In case you’ve been wondering why I am all of a sudden talking so much about my daughters, I’d like to explain. The reason is my new e-how-to-book DIY Like a Hummingbird: 10 Steps to Naturally Well-designed Kids’ Spaces. It showcases a lot of projects that were created while I was immersed in parenting. The whole book is structured (10 steps) to show that the emotional aspect has everything to do with building the appropriate environment. It’s not just about scaling to the inhabitants, structuring play, and making learning a game. It’s about whole-hearted involvement.
A self-proclaimed DIY fanatic, with this series I am simply sharing the results of my handy work as I made my dreams come true. Bragging is frowned upon, but I can’t resist. If you do not see any redeeming value for yourself in this — you don’t have to indulge me.
This morning, I went to a bookshelf in the office where I keep two albums of my daughters’ very first drawings. Today, it is my intention to refer to them with an analytical eye; I am looking for clues. It’s hard to believe, but these early expressions can be interpreted as first subtle hints of the girls’ future interests and inclinations.
They say: “Little girls with dreams become women with vision.” An architect striving to create the appropriate environment, I analyze this innocent, yet very expressive body of work seeking for a record that traces everything back to its origin.
Nastya’s album is filled with endearing treasures. Interestingly, she drew herself performing on a stage, a dance floor, and an ice-skating rink. I remember her being involved in theater starting at pre-school. Actually, come to think of it, the first time she had to recite a poem in front of an audience, she refused and there was nothing we could do to change her mind. In most of her drawings she is wearing a crown.
I wrote the following when Nastya was fifteen: “Tonight I picked her up from play practice at 8 p.m. They are in the final days of rehearsal for a school production of “Guys and Dolls.” She is exhausted; it has been a long day. She turns to me, as I am driving and asks: “What’s tour de force?” I explain and she tells me that Dr. Yoshimoro, her French teacher, called her that in the progress report they were given today.”
At age 15, Nastasya is very determined; she exudes confidence. I still have a mental picture of her face as she performed a musical number from “Oliver” in front of family and friends we were visiting in New York. “Oliver” was the first show she’s ever done; a friend Rachel in her kinder-garden class invited Nastya to join Youth Theater Project with her. I will never forget that expression. At age six, as she was singing about gruel, with her whole being demonstrating an incredible level of immersion and heartfelt energy. I was stunned at how seriously and deeply she embodied the character.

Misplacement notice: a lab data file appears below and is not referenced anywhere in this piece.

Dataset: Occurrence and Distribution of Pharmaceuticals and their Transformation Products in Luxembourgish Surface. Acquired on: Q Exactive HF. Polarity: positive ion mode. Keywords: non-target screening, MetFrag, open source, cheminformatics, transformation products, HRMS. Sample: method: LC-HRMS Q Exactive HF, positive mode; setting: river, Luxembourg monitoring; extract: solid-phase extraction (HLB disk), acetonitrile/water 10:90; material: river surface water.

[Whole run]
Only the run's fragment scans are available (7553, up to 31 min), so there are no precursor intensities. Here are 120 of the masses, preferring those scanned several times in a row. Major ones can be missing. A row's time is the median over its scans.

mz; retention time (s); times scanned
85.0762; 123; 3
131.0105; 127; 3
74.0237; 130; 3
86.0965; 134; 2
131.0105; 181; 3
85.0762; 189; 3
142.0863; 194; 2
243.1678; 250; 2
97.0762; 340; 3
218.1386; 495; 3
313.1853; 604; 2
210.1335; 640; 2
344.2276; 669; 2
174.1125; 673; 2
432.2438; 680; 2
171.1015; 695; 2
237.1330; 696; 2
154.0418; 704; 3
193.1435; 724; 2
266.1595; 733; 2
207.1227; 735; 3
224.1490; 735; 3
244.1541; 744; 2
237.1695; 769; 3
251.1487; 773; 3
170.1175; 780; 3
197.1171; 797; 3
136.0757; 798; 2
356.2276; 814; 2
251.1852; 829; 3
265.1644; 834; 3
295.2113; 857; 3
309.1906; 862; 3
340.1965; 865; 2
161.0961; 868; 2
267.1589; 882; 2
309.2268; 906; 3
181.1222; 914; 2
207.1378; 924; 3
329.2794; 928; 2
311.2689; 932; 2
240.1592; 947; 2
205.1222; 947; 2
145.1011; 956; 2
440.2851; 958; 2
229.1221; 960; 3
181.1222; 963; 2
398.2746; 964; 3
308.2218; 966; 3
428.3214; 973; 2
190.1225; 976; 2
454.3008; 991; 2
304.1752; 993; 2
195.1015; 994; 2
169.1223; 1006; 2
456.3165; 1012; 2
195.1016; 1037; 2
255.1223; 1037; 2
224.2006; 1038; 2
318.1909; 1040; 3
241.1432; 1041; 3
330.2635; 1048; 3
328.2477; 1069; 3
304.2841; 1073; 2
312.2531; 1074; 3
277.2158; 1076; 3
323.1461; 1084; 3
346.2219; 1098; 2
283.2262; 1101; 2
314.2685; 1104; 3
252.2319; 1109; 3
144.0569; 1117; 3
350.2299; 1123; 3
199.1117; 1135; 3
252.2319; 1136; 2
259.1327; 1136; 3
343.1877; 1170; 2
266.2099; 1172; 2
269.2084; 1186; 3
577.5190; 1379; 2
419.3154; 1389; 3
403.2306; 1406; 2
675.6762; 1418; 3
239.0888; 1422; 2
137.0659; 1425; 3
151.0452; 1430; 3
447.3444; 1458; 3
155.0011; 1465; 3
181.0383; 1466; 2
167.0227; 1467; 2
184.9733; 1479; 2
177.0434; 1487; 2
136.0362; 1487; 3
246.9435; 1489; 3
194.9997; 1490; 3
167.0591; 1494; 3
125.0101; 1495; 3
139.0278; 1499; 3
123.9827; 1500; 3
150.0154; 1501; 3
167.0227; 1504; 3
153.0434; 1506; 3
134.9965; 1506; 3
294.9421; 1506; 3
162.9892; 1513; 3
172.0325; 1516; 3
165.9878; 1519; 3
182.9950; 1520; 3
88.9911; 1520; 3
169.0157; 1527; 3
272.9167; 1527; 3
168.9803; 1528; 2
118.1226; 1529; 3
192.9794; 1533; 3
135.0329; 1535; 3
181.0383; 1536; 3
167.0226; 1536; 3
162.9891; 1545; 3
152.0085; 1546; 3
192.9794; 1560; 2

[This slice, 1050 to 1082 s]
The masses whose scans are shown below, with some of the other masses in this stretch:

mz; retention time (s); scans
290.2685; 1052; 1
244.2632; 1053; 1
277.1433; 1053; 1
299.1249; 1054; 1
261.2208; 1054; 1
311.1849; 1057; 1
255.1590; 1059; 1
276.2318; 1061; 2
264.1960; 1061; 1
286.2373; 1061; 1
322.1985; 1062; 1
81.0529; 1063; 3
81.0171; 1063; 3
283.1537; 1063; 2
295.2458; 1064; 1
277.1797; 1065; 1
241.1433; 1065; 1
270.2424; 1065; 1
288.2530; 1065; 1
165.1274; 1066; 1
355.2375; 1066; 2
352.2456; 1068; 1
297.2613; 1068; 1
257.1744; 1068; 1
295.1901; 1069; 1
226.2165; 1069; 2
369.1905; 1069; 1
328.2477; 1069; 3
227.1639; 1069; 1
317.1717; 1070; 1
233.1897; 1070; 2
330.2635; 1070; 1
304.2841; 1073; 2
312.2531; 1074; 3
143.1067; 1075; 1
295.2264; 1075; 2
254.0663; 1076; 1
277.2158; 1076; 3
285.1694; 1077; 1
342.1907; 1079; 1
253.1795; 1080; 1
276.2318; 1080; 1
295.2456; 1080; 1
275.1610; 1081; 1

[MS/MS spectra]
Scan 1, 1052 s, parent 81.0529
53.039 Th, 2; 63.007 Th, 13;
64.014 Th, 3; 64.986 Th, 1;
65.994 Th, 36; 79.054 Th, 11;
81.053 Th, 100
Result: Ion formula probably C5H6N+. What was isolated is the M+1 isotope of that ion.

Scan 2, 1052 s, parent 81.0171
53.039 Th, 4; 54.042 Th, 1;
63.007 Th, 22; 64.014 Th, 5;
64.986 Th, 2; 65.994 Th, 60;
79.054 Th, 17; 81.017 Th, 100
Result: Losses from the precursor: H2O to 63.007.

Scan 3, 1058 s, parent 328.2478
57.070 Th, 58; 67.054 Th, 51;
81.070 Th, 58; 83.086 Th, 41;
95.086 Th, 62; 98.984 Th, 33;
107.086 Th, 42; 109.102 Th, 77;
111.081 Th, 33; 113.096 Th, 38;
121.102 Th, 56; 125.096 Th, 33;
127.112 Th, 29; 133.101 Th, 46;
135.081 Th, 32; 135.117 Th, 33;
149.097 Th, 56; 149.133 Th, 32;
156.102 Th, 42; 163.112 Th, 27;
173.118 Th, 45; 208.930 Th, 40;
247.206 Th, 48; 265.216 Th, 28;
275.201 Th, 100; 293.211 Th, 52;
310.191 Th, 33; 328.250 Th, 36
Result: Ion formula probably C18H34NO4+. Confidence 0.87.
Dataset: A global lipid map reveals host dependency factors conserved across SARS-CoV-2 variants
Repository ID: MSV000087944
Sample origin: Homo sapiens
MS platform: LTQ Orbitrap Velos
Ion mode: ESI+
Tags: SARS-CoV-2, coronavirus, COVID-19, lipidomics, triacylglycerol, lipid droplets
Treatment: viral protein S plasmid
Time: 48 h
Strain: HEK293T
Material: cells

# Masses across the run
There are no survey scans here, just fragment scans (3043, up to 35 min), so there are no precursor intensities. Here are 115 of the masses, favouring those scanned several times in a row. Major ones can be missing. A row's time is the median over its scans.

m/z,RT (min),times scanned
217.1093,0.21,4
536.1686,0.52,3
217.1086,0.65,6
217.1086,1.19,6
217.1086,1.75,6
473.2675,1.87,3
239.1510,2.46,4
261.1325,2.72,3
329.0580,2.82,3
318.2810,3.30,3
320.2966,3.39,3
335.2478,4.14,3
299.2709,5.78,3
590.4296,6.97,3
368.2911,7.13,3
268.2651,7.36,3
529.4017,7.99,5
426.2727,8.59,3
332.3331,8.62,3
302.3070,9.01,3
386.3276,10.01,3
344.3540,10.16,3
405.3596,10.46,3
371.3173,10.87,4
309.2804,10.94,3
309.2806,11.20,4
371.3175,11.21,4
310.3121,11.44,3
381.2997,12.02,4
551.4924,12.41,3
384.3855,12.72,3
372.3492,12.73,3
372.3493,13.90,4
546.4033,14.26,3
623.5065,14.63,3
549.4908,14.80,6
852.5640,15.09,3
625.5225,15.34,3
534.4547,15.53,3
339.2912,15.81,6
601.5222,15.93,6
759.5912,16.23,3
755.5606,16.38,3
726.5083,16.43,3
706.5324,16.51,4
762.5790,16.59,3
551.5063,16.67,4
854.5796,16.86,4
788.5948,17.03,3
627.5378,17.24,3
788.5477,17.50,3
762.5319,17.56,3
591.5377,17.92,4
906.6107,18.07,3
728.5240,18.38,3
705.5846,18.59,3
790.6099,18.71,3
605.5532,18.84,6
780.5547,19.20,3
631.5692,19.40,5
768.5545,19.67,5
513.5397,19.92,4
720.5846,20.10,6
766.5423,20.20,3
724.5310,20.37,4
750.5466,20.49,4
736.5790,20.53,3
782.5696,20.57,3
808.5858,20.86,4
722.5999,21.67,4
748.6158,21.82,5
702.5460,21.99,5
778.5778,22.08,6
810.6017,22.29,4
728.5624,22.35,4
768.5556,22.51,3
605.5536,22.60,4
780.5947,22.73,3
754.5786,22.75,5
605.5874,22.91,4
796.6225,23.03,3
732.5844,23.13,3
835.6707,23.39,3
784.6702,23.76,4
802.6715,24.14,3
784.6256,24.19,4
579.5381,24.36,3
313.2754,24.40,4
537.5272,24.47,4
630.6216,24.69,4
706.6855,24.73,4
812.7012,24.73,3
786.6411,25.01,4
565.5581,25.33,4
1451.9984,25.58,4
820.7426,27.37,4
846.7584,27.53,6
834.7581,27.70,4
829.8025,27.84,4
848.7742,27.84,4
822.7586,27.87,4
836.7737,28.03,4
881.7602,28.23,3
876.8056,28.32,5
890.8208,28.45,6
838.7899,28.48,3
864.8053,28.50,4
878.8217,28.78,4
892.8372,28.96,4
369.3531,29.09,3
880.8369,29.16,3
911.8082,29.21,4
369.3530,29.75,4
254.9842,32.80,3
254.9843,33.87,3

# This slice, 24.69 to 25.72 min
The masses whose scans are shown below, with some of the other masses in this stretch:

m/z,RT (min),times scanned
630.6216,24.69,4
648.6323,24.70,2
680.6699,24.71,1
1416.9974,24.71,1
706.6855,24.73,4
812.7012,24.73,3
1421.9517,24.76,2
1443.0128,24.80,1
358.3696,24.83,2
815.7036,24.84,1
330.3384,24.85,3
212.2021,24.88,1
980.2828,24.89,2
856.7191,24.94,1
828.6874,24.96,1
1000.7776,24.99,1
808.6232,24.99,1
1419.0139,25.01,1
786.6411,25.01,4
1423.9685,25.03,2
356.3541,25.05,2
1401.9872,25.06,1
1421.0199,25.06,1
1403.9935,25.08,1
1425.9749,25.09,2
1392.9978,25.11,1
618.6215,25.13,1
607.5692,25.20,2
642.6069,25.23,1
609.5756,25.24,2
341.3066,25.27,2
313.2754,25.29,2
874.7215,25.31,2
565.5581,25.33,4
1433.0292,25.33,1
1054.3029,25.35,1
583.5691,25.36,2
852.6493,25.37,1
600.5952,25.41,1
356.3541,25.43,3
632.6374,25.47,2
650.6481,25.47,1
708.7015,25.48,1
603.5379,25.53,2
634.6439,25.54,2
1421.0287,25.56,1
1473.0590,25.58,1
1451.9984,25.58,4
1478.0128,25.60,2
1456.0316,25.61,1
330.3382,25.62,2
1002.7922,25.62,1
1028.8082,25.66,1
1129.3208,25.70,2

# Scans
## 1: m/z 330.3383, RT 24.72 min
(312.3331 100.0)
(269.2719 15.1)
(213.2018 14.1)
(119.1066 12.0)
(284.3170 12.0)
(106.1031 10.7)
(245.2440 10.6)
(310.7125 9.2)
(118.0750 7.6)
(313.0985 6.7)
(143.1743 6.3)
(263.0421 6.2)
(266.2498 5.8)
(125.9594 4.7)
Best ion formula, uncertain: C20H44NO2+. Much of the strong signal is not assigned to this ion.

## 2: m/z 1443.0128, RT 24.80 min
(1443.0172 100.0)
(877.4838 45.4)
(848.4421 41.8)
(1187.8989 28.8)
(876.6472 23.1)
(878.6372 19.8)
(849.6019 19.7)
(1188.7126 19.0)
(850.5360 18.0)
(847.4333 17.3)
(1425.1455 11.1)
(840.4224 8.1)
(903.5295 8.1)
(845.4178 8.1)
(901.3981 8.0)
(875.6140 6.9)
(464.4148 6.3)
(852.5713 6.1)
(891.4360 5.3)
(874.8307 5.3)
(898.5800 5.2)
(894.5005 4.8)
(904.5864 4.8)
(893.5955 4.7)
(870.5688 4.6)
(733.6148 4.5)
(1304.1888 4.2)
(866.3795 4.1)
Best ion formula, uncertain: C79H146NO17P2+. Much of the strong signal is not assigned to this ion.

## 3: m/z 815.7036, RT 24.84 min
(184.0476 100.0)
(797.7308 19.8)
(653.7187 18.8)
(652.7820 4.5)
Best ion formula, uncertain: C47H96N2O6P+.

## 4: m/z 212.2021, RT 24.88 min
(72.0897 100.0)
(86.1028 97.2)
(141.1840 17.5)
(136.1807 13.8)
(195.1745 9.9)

Then she was cast as Dorothy in “The Wizard of Oz.” The ruby slippers she wore, framed in a Plexiglas box, are still hanging above her desk at home. That experience must have been life-changing.
Nastya and Mia were both heavily involved with Youth Theater Project during elementary and middle school years, doing many productions including “Fiddler on the Roof,” “Sound of Music,” and Shakespeare plays. Just like with architecture and art classes, I considered it to be enrichment, not preparation for a career. It was all about creating the appropriate environment for them to grow as creative human beings. They were always making up and putting on shows for us and our guests to enjoy!
Thus, when Nastya admitted that acting is her professional goal, I braced myself — it’s such a competitive and ruthless world. But I said nothing to reveal my unease. She asked to enroll in Lee Strasberg Theater & Film Institute (Marilyn Monroe studied there) and to attend a sleep-away performing arts camp in upstate New York.
Before Nastya left for her 3-week-long summer acting adventure — both of us nervous and anxious — I wanted to express my encouragement and support. I decided to make her a card that listed 33 (our lucky number) of her best qualities and to give her a present. I went to Samuel French, Theater & Film Bookshop, and selected a beautiful publication on Audrey Hepburn.
Nastya learned a great deal at camp; she was privileged to participate in “Hair” as the youngest member of the ensemble! Obviously, I could not take my eyes off her during both performances that were given to the parents. What a wonderful feeling! I took her to see the show on Broadway in New York to complete the celebration. It was another milestone.
In her all-girl high school production of “Guys and Dolls” as a freshman, Nastya had a small, yet very expressive part. It felt that she lit up the stage with her electric personality. I loved her spirited dancing; however, what impressed me the most was the groundwork that went into the final result. I was thrilled that when it came to acting, this self-assured teenager was open to reveal the humility of a beginner and to embrace the process. Acting challenged and humbled her.
Upon graduating from high school, she was presented with the Innovator in Arts Award for her artistic leadership. Among other things, Nastasya started a Film Festival at Archer. These days, she is a student in the Television, Radio, and Film Program at Northwestern University and doing a semester abroad in Prague, as we speak. I am very proud of her! I am still her biggest fan.